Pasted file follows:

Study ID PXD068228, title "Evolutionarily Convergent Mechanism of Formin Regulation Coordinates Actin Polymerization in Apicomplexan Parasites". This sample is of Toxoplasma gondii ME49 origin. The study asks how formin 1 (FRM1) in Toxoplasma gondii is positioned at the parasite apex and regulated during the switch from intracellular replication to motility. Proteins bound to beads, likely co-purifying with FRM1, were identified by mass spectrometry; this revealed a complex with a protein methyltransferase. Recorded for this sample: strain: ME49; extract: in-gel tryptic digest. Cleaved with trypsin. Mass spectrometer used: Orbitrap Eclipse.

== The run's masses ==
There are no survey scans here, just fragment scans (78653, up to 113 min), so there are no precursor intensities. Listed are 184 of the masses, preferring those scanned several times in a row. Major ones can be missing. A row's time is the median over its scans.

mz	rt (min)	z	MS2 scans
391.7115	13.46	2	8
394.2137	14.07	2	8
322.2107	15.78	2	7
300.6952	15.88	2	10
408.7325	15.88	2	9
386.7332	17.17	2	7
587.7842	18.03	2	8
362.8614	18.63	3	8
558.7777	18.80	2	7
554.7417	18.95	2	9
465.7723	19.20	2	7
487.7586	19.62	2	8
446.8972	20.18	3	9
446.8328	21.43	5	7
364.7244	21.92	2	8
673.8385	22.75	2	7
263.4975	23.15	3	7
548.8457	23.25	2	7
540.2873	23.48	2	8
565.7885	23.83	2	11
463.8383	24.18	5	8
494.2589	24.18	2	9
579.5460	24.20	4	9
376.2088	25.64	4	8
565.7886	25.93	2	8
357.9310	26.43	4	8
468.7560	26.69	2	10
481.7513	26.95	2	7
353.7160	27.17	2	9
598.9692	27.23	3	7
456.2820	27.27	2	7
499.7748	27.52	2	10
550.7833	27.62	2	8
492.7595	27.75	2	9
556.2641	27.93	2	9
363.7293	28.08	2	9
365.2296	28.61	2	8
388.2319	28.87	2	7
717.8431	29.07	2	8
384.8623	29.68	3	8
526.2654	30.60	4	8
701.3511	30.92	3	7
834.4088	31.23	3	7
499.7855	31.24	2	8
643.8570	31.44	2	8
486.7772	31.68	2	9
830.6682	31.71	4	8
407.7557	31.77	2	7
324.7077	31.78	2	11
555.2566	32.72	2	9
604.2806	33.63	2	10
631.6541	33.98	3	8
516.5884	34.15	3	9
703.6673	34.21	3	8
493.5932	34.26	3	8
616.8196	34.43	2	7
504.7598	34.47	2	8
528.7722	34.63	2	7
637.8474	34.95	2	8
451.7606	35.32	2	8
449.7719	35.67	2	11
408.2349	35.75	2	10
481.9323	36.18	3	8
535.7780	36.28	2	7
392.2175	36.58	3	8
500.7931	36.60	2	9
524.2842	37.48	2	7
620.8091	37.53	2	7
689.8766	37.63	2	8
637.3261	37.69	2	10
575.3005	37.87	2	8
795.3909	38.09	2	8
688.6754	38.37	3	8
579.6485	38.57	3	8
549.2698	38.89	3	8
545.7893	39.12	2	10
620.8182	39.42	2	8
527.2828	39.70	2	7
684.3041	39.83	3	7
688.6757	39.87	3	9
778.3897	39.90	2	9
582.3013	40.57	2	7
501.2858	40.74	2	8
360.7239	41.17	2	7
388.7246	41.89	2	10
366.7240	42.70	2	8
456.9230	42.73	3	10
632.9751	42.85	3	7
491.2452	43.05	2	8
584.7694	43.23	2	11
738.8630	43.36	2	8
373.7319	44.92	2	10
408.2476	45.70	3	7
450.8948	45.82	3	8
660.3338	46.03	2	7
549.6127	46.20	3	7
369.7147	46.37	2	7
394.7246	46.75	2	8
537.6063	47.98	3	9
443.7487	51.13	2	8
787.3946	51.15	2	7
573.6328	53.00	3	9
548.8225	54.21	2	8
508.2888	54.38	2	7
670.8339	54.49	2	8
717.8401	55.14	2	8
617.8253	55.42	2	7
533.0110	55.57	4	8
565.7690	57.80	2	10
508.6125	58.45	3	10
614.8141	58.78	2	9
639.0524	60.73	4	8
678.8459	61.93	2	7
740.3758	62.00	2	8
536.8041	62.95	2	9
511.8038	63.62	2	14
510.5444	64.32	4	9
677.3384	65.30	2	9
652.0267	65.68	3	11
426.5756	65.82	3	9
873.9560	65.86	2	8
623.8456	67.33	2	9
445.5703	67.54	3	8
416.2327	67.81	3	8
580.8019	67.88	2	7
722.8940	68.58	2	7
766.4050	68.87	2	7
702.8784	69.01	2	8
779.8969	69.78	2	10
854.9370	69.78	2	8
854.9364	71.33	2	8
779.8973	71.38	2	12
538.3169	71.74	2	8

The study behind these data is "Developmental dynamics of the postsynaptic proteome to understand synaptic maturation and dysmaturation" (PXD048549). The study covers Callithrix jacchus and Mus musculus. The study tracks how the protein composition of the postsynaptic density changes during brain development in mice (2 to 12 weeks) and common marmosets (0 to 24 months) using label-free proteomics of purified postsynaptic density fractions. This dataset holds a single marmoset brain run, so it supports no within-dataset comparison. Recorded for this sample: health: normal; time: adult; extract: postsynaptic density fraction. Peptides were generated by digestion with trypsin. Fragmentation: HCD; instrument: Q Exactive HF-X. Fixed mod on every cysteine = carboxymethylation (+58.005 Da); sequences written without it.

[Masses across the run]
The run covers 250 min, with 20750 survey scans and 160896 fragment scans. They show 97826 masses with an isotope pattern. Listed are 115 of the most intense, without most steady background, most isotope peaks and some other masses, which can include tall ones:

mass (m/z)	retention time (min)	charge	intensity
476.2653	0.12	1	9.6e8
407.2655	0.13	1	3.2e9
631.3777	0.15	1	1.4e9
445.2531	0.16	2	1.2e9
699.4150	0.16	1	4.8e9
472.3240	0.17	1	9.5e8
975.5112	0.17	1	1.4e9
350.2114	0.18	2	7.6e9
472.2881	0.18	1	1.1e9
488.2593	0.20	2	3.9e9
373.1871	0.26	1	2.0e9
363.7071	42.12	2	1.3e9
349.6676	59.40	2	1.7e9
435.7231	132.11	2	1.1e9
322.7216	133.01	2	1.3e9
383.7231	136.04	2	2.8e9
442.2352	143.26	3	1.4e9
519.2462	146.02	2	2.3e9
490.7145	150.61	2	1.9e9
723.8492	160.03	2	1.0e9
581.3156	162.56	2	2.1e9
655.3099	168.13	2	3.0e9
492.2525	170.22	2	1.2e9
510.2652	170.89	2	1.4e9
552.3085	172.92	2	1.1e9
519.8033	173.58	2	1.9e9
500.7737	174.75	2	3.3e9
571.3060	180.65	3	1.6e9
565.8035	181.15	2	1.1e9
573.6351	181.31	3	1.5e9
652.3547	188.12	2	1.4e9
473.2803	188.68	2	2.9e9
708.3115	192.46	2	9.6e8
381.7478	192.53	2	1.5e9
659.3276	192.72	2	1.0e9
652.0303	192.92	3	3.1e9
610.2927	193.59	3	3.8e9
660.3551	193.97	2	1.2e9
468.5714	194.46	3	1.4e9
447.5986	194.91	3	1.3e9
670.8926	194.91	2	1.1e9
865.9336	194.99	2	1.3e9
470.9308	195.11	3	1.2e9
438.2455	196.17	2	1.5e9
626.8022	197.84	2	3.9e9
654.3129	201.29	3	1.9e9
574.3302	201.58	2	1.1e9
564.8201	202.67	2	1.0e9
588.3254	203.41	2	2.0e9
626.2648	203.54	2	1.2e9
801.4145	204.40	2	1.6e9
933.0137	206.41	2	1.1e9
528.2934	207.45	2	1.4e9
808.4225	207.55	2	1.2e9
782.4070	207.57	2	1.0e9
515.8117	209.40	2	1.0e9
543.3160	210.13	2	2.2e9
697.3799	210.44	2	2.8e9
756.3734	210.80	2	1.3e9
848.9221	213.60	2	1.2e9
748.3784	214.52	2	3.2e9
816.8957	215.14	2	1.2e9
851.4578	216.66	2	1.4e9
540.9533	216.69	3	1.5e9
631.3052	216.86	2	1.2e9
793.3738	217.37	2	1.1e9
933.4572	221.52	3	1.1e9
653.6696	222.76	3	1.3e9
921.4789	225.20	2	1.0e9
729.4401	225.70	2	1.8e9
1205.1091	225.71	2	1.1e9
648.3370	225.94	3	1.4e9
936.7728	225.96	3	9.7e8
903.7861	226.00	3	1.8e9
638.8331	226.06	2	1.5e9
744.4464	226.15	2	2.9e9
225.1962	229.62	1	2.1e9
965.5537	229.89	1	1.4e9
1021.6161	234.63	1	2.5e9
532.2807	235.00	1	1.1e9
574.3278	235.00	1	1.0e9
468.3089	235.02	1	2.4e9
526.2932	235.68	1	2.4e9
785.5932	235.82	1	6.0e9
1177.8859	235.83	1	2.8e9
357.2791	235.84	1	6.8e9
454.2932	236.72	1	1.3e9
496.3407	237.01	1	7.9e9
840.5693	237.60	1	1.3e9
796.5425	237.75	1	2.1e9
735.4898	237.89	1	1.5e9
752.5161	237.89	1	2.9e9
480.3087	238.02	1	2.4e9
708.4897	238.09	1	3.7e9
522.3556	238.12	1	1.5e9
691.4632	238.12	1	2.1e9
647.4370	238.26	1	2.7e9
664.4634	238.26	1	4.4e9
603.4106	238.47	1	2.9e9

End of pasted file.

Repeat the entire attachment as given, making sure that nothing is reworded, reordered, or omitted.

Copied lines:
Study ID PXD068228, title "Evolutionarily Convergent Mechanism of Formin Regulation Coordinates Actin Polymerization in Apicomplexan Parasites". This sample is of Toxoplasma gondii ME49 origin. The study asks how formin 1 (FRM1) in Toxoplasma gondii is positioned at the parasite apex and regulated during the switch from intracellular replication to motility. Proteins bound to beads, likely co-purifying with FRM1, were identified by mass spectrometry; this revealed a complex with a protein methyltransferase. Recorded for this sample: strain: ME49; extract: in-gel tryptic digest. Cleaved with trypsin. Mass spectrometer used: Orbitrap Eclipse.

== The run's masses ==
There are no survey scans here, just fragment scans (78653, up to 113 min), so there are no precursor intensities. Listed are 184 of the masses, preferring those scanned several times in a row. Major ones can be missing. A row's time is the median over its scans.

mz	rt (min)	z	MS2 scans
391.7115	13.46	2	8
394.2137	14.07	2	8
322.2107	15.78	2	7
300.6952	15.88	2	10
408.7325	15.88	2	9
386.7332	17.17	2	7
587.7842	18.03	2	8
362.8614	18.63	3	8
558.7777	18.80	2	7
554.7417	18.95	2	9
465.7723	19.20	2	7
487.7586	19.62	2	8
446.8972	20.18	3	9
446.8328	21.43	5	7
364.7244	21.92	2	8
673.8385	22.75	2	7
263.4975	23.15	3	7
548.8457	23.25	2	7
540.2873	23.48	2	8
565.7885	23.83	2	11
463.8383	24.18	5	8
494.2589	24.18	2	9
579.5460	24.20	4	9
376.2088	25.64	4	8
565.7886	25.93	2	8
357.9310	26.43	4	8
468.7560	26.69	2	10
481.7513	26.95	2	7
353.7160	27.17	2	9
598.9692	27.23	3	7
456.2820	27.27	2	7
499.7748	27.52	2	10
550.7833	27.62	2	8
492.7595	27.75	2	9
556.2641	27.93	2	9
363.7293	28.08	2	9
365.2296	28.61	2	8
388.2319	28.87	2	7
717.8431	29.07	2	8
384.8623	29.68	3	8
526.2654	30.60	4	8
701.3511	30.92	3	7
834.4088	31.23	3	7
499.7855	31.24	2	8
643.8570	31.44	2	8
486.7772	31.68	2	9
830.6682	31.71	4	8
407.7557	31.77	2	7
324.7077	31.78	2	11
555.2566	32.72	2	9
604.2806	33.63	2	10
631.6541	33.98	3	8
516.5884	34.15	3	9
703.6673	34.21	3	8
493.5932	34.26	3	8
616.8196	34.43	2	7
504.7598	34.47	2	8
528.7722	34.63	2	7
637.8474	34.95	2	8
451.7606	35.32	2	8
449.7719	35.67	2	11
408.2349	35.75	2	10
481.9323	36.18	3	8
535.7780	36.28	2	7
392.2175	36.58	3	8
500.7931	36.60	2	9
524.2842	37.48	2	7
620.8091	37.53	2	7
689.8766	37.63	2	8
637.3261	37.69	2	10
575.3005	37.87	2	8
795.3909	38.09	2	8
688.6754	38.37	3	8
579.6485	38.57	3	8
549.2698	38.89	3	8
545.7893	39.12	2	10
620.8182	39.42	2	8
527.2828	39.70	2	7
684.3041	39.83	3	7
688.6757	39.87	3	9
778.3897	39.90	2	9
582.3013	40.57	2	7
501.2858	40.74	2	8
360.7239	41.17	2	7
388.7246	41.89	2	10
366.7240	42.70	2	8
456.9230	42.73	3	10
632.9751	42.85	3	7
491.2452	43.05	2	8
584.7694	43.23	2	11
738.8630	43.36	2	8
373.7319	44.92	2	10
408.2476	45.70	3	7
450.8948	45.82	3	8
660.3338	46.03	2	7
549.6127	46.20	3	7
369.7147	46.37	2	7
394.7246	46.75	2	8
537.6063	47.98	3	9
443.7487	51.13	2	8
787.3946	51.15	2	7
573.6328	53.00	3	9
548.8225	54.21	2	8
508.2888	54.38	2	7
670.8339	54.49	2	8
717.8401	55.14	2	8
617.8253	55.42	2	7
533.0110	55.57	4	8
565.7690	57.80	2	10
508.6125	58.45	3	10
614.8141	58.78	2	9
639.0524	60.73	4	8
678.8459	61.93	2	7
740.3758	62.00	2	8
536.8041	62.95	2	9
511.8038	63.62	2	14
510.5444	64.32	4	9
677.3384	65.30	2	9
652.0267	65.68	3	11
426.5756	65.82	3	9
873.9560	65.86	2	8
623.8456	67.33	2	9
445.5703	67.54	3	8
416.2327	67.81	3	8
580.8019	67.88	2	7
722.8940	68.58	2	7
766.4050	68.87	2	7
702.8784	69.01	2	8
779.8969	69.78	2	10
854.9370	69.78	2	8
854.9364	71.33	2	8
779.8973	71.38	2	12
538.3169	71.74	2	8

The study behind these data is "Developmental dynamics of the postsynaptic proteome to understand synaptic maturation and dysmaturation" (PXD048549). The study covers Callithrix jacchus and Mus musculus. The study tracks how the protein composition of the postsynaptic density changes during brain development in mice (2 to 12 weeks) and common marmosets (0 to 24 months) using label-free proteomics of purified postsynaptic density fractions. This dataset holds a single marmoset brain run, so it supports no within-dataset comparison. Recorded for this sample: health: normal; time: adult; extract: postsynaptic density fraction. Peptides were generated by digestion with trypsin. Fragmentation: HCD; instrument: Q Exactive HF-X. Fixed mod on every cysteine = carboxymethylation (+58.005 Da); sequences written without it.

[Masses across the run]
The run covers 250 min, with 20750 survey scans and 160896 fragment scans. They show 97826 masses with an isotope pattern. Listed are 115 of the most intense, without most steady background, most isotope peaks and some other masses, which can include tall ones:

mass (m/z)	retention time (min)	charge	intensity
476.2653	0.12	1	9.6e8
407.2655	0.13	1	3.2e9
631.3777	0.15	1	1.4e9
445.2531	0.16	2	1.2e9
699.4150	0.16	1	4.8e9
472.3240	0.17	1	9.5e8
975.5112	0.17	1	1.4e9
350.2114	0.18	2	7.6e9
472.2881	0.18	1	1.1e9
488.2593	0.20	2	3.9e9
373.1871	0.26	1	2.0e9
363.7071	42.12	2	1.3e9
349.6676	59.40	2	1.7e9
435.7231	132.11	2	1.1e9
322.7216	133.01	2	1.3e9
383.7231	136.04	2	2.8e9
442.2352	143.26	3	1.4e9
519.2462	146.02	2	2.3e9
490.7145	150.61	2	1.9e9
723.8492	160.03	2	1.0e9
581.3156	162.56	2	2.1e9
655.3099	168.13	2	3.0e9
492.2525	170.22	2	1.2e9
510.2652	170.89	2	1.4e9
552.3085	172.92	2	1.1e9
519.8033	173.58	2	1.9e9
500.7737	174.75	2	3.3e9
571.3060	180.65	3	1.6e9
565.8035	181.15	2	1.1e9
573.6351	181.31	3	1.5e9
652.3547	188.12	2	1.4e9
473.2803	188.68	2	2.9e9
708.3115	192.46	2	9.6e8
381.7478	192.53	2	1.5e9
659.3276	192.72	2	1.0e9
652.0303	192.92	3	3.1e9
610.2927	193.59	3	3.8e9
660.3551	193.97	2	1.2e9
468.5714	194.46	3	1.4e9
447.5986	194.91	3	1.3e9
670.8926	194.91	2	1.1e9
865.9336	194.99	2	1.3e9
470.9308	195.11	3	1.2e9
438.2455	196.17	2	1.5e9
626.8022	197.84	2	3.9e9
654.3129	201.29	3	1.9e9
574.3302	201.58	2	1.1e9
564.8201	202.67	2	1.0e9
588.3254	203.41	2	2.0e9
626.2648	203.54	2	1.2e9
801.4145	204.40	2	1.6e9
933.0137	206.41	2	1.1e9
528.2934	207.45	2	1.4e9
808.4225	207.55	2	1.2e9
782.4070	207.57	2	1.0e9
515.8117	209.40	2	1.0e9
543.3160	210.13	2	2.2e9
697.3799	210.44	2	2.8e9
756.3734	210.80	2	1.3e9
848.9221	213.60	2	1.2e9
748.3784	214.52	2	3.2e9
816.8957	215.14	2	1.2e9
851.4578	216.66	2	1.4e9
540.9533	216.69	3	1.5e9
631.3052	216.86	2	1.2e9
793.3738	217.37	2	1.1e9
933.4572	221.52	3	1.1e9
653.6696	222.76	3	1.3e9
921.4789	225.20	2	1.0e9
729.4401	225.70	2	1.8e9
1205.1091	225.71	2	1.1e9
648.3370	225.94	3	1.4e9
936.7728	225.96	3	9.7e8
903.7861	226.00	3	1.8e9
638.8331	226.06	2	1.5e9
744.4464	226.15	2	2.9e9
225.1962	229.62	1	2.1e9
965.5537	229.89	1	1.4e9
1021.6161	234.63	1	2.5e9
532.2807	235.00	1	1.1e9
574.3278	235.00	1	1.0e9
468.3089	235.02	1	2.4e9
526.2932	235.68	1	2.4e9
785.5932	235.82	1	6.0e9
1177.8859	235.83	1	2.8e9
357.2791	235.84	1	6.8e9
454.2932	236.72	1	1.3e9
496.3407	237.01	1	7.9e9
840.5693	237.60	1	1.3e9
796.5425	237.75	1	2.1e9
735.4898	237.89	1	1.5e9
752.5161	237.89	1	2.9e9
480.3087	238.02	1	2.4e9
708.4897	238.09	1	3.7e9
522.3556	238.12	1	1.5e9
691.4632	238.12	1	2.1e9
647.4370	238.26	1	2.7e9
664.4634	238.26	1	4.4e9
603.4106	238.47	1	2.9e9